What’s referential integrity?

 

Referential integrity is a relational database concept in which multiple tables share a relationship based on the data stored in the tables, and that relationship must remain consistent.

The concept of referential integrity, and one way in which it’s enforced, is best illustrated by an example. Suppose company X has 2 tables, an Employee table, and an Employee Salary table. In the Employee table we have 2 columns – the employee ID and the employee name. In the Employee Salary table, we have 2 columns – the employee ID and the salary for the given ID.

Now, suppose we wanted to remove an employee because he no longer works at company X. Then, we would remove his entry in the Employee table. Because he also exists in the Employee Salary table, we would also have to manually remove him from there also. Manually removing the employee from the Employee Salary table can become quite a pain. And if there are other tables in which Company X uses that employee then he would have to be deleted from those tables as well – an even bigger pain.

By enforcing referential integrity, we can solve that problem, so that we wouldn’t have to manually delete him from the Employee Salary table (or any others). Here’s how: first we would define the employee ID column in the Employee table to be our primary key. Then, we would define the employee ID column in the Employee Salary table to be a foreign key that points to a primary key that is the employee ID column in the Employee table. Once we define our foreign to primary key relationship, we would need to add what’s called a ‘constraint’ to the Employee Salary table. The constraint that we would add in particular is called a ‘cascading delete’ – this would mean that any time an employee is removed from the Employee table, any entries that employee has in the Employee Salary table would also automatically be removed from the Employee Salary table.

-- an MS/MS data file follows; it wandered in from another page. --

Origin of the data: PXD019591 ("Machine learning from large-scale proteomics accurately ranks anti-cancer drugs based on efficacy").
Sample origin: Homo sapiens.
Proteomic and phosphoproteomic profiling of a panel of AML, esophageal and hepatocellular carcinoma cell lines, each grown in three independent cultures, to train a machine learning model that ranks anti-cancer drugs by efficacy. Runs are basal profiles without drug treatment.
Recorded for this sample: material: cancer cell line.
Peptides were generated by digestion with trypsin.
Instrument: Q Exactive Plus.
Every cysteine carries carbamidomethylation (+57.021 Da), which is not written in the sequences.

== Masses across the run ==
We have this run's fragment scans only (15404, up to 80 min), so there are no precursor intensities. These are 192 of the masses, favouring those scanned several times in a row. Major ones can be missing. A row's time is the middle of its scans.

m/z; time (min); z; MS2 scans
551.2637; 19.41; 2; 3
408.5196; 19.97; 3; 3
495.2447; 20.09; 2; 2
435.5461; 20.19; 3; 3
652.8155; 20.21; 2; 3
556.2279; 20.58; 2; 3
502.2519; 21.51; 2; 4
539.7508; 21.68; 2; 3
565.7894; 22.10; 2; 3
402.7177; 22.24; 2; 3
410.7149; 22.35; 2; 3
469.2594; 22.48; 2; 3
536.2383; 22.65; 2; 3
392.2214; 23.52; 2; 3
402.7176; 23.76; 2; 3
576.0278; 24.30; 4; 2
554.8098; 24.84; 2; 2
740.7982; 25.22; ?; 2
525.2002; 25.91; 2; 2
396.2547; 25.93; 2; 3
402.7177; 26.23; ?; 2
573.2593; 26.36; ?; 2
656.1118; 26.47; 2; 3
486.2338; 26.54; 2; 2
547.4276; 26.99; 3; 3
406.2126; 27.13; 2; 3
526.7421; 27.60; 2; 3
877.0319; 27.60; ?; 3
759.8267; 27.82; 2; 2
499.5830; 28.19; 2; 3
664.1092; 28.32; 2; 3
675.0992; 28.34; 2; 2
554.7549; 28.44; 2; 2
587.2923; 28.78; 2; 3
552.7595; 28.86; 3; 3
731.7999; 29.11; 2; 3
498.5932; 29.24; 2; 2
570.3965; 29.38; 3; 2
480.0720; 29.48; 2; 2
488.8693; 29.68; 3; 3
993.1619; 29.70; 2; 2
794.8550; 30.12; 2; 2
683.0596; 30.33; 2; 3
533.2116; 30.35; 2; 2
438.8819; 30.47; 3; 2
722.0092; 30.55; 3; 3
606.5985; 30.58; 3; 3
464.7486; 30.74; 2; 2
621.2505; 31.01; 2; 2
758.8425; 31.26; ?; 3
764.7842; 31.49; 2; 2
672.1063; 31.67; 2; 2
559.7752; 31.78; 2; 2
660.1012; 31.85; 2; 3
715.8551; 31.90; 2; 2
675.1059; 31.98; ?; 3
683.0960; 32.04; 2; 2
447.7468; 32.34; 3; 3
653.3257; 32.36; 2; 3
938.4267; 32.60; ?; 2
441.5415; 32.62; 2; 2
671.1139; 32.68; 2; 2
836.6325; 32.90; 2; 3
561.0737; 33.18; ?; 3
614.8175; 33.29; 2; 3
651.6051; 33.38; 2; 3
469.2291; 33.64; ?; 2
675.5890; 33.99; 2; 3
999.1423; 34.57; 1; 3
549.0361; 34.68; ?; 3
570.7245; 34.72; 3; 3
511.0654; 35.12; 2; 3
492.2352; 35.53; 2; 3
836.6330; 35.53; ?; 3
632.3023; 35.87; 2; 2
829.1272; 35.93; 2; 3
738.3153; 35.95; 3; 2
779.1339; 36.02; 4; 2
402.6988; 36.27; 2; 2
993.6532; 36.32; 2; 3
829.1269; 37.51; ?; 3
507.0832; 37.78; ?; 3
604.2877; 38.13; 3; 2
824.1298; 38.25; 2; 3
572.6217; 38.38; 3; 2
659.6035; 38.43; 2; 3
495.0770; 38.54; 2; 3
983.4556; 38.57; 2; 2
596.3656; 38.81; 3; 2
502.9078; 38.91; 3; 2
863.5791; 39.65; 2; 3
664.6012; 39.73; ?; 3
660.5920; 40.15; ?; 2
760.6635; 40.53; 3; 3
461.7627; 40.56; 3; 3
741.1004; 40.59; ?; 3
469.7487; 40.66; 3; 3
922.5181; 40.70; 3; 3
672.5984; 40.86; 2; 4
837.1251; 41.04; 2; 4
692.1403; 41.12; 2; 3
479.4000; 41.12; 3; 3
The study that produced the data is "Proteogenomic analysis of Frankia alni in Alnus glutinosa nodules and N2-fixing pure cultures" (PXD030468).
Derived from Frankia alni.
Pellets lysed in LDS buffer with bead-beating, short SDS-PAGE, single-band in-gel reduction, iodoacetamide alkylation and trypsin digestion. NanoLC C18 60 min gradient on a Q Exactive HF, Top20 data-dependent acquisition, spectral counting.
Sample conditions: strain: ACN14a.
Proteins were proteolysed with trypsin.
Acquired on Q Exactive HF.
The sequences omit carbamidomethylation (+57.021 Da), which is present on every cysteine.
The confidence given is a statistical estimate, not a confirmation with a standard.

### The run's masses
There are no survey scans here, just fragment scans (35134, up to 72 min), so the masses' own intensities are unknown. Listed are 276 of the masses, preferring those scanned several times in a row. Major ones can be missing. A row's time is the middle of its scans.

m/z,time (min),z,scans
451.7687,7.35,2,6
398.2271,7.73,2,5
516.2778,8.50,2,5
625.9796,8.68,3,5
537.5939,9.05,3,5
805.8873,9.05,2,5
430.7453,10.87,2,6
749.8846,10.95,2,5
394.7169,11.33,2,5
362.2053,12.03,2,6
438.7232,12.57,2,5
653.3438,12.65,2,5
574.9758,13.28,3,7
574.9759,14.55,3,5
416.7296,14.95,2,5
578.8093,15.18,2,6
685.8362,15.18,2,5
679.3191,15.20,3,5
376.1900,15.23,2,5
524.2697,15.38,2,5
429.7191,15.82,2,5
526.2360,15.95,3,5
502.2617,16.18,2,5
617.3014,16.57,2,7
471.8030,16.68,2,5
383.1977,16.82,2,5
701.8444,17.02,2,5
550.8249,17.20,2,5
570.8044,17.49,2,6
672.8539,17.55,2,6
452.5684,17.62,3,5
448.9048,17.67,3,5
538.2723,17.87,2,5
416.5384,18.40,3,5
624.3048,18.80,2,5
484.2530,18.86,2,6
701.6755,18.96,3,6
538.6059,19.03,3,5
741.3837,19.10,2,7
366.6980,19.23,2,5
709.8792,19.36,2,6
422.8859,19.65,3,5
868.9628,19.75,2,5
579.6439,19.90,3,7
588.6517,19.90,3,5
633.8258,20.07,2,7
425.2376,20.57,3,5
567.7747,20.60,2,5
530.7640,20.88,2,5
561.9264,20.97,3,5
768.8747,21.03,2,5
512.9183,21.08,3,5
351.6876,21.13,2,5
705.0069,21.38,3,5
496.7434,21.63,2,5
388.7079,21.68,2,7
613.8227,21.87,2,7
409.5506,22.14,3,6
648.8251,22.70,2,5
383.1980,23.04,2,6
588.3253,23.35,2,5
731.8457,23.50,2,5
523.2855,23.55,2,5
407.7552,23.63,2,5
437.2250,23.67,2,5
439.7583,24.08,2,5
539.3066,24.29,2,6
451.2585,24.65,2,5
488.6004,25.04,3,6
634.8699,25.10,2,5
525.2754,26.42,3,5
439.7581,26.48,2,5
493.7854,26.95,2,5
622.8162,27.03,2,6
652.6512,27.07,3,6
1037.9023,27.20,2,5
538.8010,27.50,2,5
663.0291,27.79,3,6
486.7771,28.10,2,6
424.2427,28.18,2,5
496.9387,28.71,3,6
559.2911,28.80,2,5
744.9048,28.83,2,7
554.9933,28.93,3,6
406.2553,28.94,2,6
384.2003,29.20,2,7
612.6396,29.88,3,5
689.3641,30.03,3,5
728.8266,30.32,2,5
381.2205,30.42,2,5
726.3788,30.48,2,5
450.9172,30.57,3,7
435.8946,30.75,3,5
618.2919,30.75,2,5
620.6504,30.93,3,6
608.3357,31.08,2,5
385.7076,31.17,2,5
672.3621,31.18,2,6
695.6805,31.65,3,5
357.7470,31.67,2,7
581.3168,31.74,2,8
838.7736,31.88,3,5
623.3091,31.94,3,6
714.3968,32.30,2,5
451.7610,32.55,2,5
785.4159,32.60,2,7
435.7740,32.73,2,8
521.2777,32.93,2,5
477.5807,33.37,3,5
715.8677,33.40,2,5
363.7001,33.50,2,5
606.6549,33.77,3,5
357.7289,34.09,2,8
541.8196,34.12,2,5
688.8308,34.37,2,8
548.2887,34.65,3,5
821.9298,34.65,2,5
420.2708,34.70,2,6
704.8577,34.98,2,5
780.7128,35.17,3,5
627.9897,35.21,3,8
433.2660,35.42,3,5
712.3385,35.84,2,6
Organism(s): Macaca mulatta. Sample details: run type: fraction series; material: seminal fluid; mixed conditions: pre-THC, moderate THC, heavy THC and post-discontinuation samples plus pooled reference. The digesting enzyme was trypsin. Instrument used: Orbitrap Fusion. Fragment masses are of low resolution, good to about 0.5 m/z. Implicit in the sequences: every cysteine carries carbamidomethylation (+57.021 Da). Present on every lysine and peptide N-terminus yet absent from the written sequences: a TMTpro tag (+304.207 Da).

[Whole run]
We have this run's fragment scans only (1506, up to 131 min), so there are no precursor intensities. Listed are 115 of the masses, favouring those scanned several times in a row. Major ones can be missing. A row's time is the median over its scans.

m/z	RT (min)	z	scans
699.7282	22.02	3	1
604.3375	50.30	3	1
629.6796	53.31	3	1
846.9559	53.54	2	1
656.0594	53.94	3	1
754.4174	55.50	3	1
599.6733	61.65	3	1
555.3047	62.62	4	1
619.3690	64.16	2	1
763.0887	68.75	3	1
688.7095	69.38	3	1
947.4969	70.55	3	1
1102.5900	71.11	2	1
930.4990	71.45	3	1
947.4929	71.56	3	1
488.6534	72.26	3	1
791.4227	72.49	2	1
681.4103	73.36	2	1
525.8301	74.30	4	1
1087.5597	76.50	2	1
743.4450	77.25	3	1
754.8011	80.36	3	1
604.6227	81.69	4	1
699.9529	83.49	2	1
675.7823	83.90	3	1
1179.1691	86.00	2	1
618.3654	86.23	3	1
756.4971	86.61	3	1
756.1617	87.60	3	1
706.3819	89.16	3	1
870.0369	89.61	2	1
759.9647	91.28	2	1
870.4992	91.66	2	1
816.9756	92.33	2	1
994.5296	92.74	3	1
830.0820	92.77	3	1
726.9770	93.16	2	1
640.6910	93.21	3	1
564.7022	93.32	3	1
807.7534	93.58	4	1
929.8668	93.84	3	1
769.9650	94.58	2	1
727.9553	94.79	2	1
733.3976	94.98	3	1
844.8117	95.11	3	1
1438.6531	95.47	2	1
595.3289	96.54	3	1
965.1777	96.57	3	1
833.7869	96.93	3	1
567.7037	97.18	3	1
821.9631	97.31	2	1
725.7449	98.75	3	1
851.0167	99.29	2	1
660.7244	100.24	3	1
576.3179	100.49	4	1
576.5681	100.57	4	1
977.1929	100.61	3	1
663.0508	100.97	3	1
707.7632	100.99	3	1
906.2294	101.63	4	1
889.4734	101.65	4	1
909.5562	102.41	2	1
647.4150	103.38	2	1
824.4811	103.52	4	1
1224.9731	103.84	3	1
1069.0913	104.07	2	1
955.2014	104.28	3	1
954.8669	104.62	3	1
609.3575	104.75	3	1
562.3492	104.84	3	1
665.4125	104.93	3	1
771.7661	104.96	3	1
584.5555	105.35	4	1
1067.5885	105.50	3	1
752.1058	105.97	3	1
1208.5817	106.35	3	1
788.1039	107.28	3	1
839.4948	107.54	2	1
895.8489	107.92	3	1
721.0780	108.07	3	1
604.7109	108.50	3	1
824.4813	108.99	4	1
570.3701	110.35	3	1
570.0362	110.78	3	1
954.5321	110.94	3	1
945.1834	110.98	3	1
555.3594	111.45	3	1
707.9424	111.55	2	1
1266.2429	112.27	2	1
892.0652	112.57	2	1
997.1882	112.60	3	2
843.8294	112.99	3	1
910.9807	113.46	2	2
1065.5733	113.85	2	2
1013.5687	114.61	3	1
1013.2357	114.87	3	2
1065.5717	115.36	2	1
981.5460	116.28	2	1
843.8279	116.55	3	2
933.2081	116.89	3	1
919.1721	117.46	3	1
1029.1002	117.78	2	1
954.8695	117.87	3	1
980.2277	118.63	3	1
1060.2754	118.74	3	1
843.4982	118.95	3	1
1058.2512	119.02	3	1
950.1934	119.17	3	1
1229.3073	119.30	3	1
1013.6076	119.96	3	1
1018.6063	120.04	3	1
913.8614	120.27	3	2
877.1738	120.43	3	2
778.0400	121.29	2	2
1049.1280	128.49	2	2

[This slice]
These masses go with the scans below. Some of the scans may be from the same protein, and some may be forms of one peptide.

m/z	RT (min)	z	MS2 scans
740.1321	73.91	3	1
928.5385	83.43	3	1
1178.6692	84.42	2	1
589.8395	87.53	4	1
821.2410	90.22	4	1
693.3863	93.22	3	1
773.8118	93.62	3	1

Note in the example given above that referential integrity is something that must be enforced, and that we enforced only one rule of referential integrity (the cascading delete). There are actually 3 rules that referential integrity enforces:

1.We may not add a record to the Employee Salary table 
unless the foreign key for that record  points to an existing
employee in the Employee table.

2.If a record in the Employee table is deleted, all corresponding 
records in the Employee Salary table must be deleted using a
 cascading delete.  This was the example we had given earlier.
  
3.If the primary key for a record in the Employee table changes, 
all corresponding records in the Employee Salary table must be 
modified using what's called a cascading update.

It’s worth noting that most RDBMS’s – relational databases like Oracle, DB2, Teradata, etc. – can automatically enforce referential integrity if the right settings are in place. But, a large part of the burden of maintaining referential integrity is placed upon whoever designs the database schema – basically whoever defined the tables and their corresponding structure/relationships in the database that you are using. Referential integrity is an important concept and you simply must know it for any programmer interview.


Hiring? Job Hunting? Post a JOB or your RESUME on our JOB BOARD >>

Subscribe to our newsletter for more free interview questions.



FOLLOW Varoon Sahgal, Author of ProgrammerInterviewon

  • Kevin

    Awesome explanation. Much helpful for getting the concepts clear.

  • Yogesh

    Cystal Clear explaination…
    Thanks a lot….

  • Suresh Babu

    very nice work

  • ajit paswan

    Awesome is the word for this explanation.
    One of the best article on refrential Integrity.

  • boopathi

    super example nice nice

  • Amrugaurav

    Superrrr

  • Sanaya Khan

    omg! it's awesome